A greenwood style chair – this one will live with us. It’ll be tested daily as we are unforgiving with our furniture.
The chair doesn’t completely fit neatly into any one category, the base is of a windsor chair variety, the upper more a ladderback variety. What makes it interesting and challenging is the connection of the back posts to the seat. That’s where it will succeed or (hopefully not) fail. There’s a sliding dovetail in that joint for strength, reinforced by two screws on each lower post. I’m not afraid of screws for this – seemed to be the best approach to the challenge. Even so, the back will take plenth of force, so we’ll see how this chair lives.
I’d like to share a couple of thoughts on this design, mostly as reflection, that some of you might find interesting as well. I try to do this with every project I build but I keep from publicly sharing those thoughts most of the time.
On to the critique. This is a concept that I’m interested in playing out. It’s the second chair of this variety. In a previous post I wrote of Ruby’s chair. This one evolved from that one. Again, the deepest influence came from the Jan Hendzel Studio. The post-to-seat attachment got me thinking about how to make a chair with a similar detail. I’m into the faceted look on the chair components. The round seat came for two reasons: 1) easy to make and 2) a thick seat is appropriate with the round, and is needed to house the post dovetails. A shapely seat may want to be thinner, but that would weaken that connection. As is, the seat is a little over 3.5″ thick.
Alright, none of this is a critique just yet. Here we go:
- I like the overall form. The upper posts are shapely and interesting. It’s a simple silhouette and the shapes of each elemet work well together.
- It’s comfortable. The slats wrap the sitter’s back nicely. I’ll need to sit in it for a few hours before deciding on the seat comfort.
- The facetted legs, stretchers and posts all hit my target. The details show that the chair is clearly handmade. No one would confuse my work for that of robots.
- The finish hit the target. Black milk paint over brown stain. Then oil, garnet shellac and black wax. It has a depth to it. I didn’t execute it perfectly, but the effect is there.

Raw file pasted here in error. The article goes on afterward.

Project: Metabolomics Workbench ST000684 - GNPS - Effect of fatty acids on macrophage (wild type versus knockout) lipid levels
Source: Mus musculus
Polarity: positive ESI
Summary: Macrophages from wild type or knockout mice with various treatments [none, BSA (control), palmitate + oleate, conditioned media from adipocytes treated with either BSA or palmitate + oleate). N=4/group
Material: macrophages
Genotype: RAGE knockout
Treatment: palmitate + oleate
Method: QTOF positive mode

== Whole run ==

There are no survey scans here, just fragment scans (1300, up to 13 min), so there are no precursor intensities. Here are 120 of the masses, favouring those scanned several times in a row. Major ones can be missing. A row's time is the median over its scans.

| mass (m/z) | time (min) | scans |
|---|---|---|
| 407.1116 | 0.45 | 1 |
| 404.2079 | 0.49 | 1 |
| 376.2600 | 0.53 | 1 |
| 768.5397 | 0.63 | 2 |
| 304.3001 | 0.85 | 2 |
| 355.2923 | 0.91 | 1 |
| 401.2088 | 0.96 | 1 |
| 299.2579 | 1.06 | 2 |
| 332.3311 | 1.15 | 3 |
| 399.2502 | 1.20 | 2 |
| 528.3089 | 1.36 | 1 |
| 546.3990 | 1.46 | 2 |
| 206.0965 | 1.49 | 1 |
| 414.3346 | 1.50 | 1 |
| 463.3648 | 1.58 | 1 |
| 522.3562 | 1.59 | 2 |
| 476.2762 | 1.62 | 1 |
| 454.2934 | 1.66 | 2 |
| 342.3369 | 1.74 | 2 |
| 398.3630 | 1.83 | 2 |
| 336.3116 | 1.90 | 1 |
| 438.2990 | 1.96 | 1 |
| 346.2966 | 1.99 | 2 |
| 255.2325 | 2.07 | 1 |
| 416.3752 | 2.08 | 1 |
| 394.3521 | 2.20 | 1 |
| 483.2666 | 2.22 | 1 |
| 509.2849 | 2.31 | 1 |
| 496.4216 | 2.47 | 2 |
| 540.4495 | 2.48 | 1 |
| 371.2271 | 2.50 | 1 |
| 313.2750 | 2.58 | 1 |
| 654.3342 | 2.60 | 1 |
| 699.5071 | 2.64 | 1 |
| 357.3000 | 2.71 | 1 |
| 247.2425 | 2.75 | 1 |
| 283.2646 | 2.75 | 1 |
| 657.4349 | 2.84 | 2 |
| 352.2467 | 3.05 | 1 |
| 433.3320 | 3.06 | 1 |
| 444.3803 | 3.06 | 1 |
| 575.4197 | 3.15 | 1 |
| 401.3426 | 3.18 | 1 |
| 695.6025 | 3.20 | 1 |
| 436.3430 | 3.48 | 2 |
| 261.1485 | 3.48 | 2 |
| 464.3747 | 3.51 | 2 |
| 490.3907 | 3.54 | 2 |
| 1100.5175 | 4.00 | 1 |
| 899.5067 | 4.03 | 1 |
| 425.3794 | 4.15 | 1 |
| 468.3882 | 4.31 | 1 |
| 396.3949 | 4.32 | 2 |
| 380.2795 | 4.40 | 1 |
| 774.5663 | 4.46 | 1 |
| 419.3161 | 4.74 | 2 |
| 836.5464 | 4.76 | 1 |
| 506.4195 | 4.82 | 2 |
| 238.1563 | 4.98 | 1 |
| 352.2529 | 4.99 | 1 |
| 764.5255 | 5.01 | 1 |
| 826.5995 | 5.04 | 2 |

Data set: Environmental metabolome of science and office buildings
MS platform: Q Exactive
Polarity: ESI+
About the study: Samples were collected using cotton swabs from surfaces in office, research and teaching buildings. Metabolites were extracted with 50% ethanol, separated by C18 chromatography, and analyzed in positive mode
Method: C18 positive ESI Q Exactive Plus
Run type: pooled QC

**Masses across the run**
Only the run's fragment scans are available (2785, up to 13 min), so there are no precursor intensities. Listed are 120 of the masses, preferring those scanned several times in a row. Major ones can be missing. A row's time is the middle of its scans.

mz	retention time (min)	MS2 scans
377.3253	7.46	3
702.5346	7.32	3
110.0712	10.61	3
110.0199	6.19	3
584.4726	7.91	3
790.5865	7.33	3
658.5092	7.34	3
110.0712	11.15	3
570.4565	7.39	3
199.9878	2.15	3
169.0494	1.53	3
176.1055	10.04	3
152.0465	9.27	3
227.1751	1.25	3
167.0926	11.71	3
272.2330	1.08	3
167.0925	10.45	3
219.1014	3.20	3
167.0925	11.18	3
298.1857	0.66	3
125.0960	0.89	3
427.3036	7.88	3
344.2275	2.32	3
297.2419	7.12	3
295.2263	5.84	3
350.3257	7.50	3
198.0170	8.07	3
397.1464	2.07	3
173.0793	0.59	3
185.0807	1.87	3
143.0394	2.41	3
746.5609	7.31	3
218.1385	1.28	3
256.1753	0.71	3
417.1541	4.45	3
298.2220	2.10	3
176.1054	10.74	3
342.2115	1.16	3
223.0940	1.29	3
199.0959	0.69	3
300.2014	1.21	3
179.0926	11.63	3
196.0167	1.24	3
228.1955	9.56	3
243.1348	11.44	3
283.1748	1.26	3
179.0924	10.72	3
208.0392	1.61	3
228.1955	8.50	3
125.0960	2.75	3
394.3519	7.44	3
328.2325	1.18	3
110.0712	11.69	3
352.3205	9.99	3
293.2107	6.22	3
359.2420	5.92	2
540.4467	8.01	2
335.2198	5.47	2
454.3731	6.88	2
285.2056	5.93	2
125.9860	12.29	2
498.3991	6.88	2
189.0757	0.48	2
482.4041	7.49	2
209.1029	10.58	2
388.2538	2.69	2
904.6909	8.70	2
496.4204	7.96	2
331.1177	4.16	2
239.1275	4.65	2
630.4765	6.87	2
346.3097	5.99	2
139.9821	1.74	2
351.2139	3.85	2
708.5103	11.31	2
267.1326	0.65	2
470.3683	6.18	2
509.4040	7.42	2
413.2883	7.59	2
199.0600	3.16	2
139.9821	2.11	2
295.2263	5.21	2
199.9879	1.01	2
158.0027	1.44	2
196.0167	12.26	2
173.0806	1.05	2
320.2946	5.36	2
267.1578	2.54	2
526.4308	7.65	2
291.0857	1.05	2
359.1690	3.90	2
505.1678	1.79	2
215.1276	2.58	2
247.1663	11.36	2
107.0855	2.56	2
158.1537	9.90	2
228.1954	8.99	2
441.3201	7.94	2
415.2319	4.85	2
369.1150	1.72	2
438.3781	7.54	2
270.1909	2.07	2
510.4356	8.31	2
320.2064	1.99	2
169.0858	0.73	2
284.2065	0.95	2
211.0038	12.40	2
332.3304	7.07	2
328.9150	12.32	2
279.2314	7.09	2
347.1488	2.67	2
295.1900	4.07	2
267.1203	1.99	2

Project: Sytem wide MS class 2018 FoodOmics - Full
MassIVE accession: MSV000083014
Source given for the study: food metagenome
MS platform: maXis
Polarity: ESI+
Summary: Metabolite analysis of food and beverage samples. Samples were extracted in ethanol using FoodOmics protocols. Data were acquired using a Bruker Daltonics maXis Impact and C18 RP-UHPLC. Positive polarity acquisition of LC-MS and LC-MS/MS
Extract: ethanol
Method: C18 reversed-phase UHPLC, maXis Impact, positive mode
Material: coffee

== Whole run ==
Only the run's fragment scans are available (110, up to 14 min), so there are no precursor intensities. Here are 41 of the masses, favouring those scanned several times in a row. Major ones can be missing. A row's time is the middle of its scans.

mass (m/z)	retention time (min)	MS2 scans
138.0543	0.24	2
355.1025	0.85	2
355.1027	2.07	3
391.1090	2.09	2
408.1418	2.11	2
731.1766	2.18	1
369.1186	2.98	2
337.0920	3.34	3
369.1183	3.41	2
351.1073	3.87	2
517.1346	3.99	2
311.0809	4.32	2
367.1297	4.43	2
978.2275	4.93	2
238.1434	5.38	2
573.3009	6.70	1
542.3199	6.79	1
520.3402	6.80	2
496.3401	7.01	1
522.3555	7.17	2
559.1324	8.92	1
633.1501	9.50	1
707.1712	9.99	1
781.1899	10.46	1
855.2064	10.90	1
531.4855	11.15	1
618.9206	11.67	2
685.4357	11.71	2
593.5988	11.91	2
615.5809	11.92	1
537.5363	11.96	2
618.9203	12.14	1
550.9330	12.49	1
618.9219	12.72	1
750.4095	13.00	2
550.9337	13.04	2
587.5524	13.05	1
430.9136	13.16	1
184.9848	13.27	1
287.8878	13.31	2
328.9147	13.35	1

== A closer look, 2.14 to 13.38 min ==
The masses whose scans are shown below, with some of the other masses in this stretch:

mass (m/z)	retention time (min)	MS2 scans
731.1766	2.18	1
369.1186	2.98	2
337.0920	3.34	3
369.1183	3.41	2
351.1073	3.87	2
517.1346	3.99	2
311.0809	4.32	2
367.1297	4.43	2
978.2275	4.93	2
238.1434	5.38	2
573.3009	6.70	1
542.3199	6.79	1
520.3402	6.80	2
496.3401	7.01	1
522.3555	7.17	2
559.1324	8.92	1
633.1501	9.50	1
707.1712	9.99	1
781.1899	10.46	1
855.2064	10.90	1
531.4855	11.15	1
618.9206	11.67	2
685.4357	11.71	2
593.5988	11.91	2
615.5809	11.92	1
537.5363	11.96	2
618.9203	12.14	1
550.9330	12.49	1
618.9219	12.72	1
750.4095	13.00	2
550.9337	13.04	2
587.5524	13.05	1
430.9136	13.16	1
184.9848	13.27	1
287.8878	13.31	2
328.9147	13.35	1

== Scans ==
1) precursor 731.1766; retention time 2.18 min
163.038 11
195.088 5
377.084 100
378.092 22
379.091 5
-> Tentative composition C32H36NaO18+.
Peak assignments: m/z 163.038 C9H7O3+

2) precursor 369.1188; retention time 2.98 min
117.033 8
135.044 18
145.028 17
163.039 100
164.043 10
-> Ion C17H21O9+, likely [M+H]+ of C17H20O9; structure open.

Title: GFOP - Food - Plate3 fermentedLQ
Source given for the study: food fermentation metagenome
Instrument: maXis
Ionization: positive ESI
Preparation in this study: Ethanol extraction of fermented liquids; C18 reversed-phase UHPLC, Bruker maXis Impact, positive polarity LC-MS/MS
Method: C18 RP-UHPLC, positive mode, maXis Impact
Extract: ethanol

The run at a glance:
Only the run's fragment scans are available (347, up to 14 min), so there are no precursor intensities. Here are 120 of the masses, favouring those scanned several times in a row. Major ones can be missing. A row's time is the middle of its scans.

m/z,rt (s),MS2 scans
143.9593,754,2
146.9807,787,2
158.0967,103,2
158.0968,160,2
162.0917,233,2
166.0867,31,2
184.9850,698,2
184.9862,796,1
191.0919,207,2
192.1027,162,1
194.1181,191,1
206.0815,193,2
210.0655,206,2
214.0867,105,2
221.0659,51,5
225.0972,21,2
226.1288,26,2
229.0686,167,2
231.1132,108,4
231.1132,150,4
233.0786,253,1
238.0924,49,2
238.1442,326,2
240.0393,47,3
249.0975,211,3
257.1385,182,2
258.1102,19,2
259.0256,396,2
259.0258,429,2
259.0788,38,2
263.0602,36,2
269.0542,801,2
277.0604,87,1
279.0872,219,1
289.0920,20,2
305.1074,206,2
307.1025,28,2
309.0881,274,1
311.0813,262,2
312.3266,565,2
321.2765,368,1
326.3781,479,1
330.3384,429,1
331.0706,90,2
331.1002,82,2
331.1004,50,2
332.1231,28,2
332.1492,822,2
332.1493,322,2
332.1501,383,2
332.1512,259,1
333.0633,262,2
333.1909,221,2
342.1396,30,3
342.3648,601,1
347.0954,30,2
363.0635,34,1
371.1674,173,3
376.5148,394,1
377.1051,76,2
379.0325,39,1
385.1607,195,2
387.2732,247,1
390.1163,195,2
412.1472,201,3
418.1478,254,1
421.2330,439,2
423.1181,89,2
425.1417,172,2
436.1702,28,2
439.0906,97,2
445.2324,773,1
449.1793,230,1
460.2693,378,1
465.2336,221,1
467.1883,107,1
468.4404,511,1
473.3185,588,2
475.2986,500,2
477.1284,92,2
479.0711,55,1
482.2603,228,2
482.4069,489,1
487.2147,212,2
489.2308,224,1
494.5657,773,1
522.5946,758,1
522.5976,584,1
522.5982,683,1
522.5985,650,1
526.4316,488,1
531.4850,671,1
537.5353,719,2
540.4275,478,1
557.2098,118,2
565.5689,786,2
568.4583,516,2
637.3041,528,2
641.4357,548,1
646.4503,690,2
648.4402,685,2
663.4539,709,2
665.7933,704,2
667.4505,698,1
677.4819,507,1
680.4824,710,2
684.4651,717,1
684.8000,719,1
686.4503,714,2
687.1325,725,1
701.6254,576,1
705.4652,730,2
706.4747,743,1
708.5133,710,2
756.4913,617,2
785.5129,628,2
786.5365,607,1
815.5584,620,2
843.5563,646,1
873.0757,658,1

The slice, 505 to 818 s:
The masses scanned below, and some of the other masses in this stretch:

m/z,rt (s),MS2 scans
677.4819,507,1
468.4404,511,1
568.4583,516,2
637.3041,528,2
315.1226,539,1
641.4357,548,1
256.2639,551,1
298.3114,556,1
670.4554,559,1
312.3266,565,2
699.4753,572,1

- It isn’t too showy or attention grabbing. You have to look it over to take it in – it doesn’t yell at you from across the room.
- The thick seat. It could be thicker, though it feels right with this chair
- Materials: pine seat, all else red oak from the log. Inexpensive and readily available materials here in Berea.
- How will that post/seat joint hold up? This isn’t a time tested design. I’m going for a user, not an art chair.
- Specific to this chair: The legs are too thick. They could lose around .25″ at the thickest diameter and probably feel right. I’d move the stretchers up a little as well, just to give it a little more lightness of stance. And then give the leg form a little more movement.
- I’d like to add a little red or brown to the black, just to change it slightly, if I were to do it again. Or possibly put on a thinner coat of black, so that the depth of the brown stain can show through more.
- An viwing angle or two feel off. The round seat causes it. From diagonal or the back, it looks rather good. The front view is the challenge. The roundness of the seat seems at odd with the shapeliness and movement of the other parts. A more graceful seat would work (possibly shovel shaped), though it needs the thickness for strength. That’s the crux.
- It’s a heavy chair. The seat and leg mass add to the weight, both visually and in heft. I was going for a heavy chair, though there are places to take some material off those legs.
I’m happy with it. Next up is a pair of David Sawyer-inspired ladderback chairs. I hope to build trusted and iconic designs along with a few chairs ideas that I have rattling around in my mind. Thanks for reading along.
note: quality images by Justin Skeens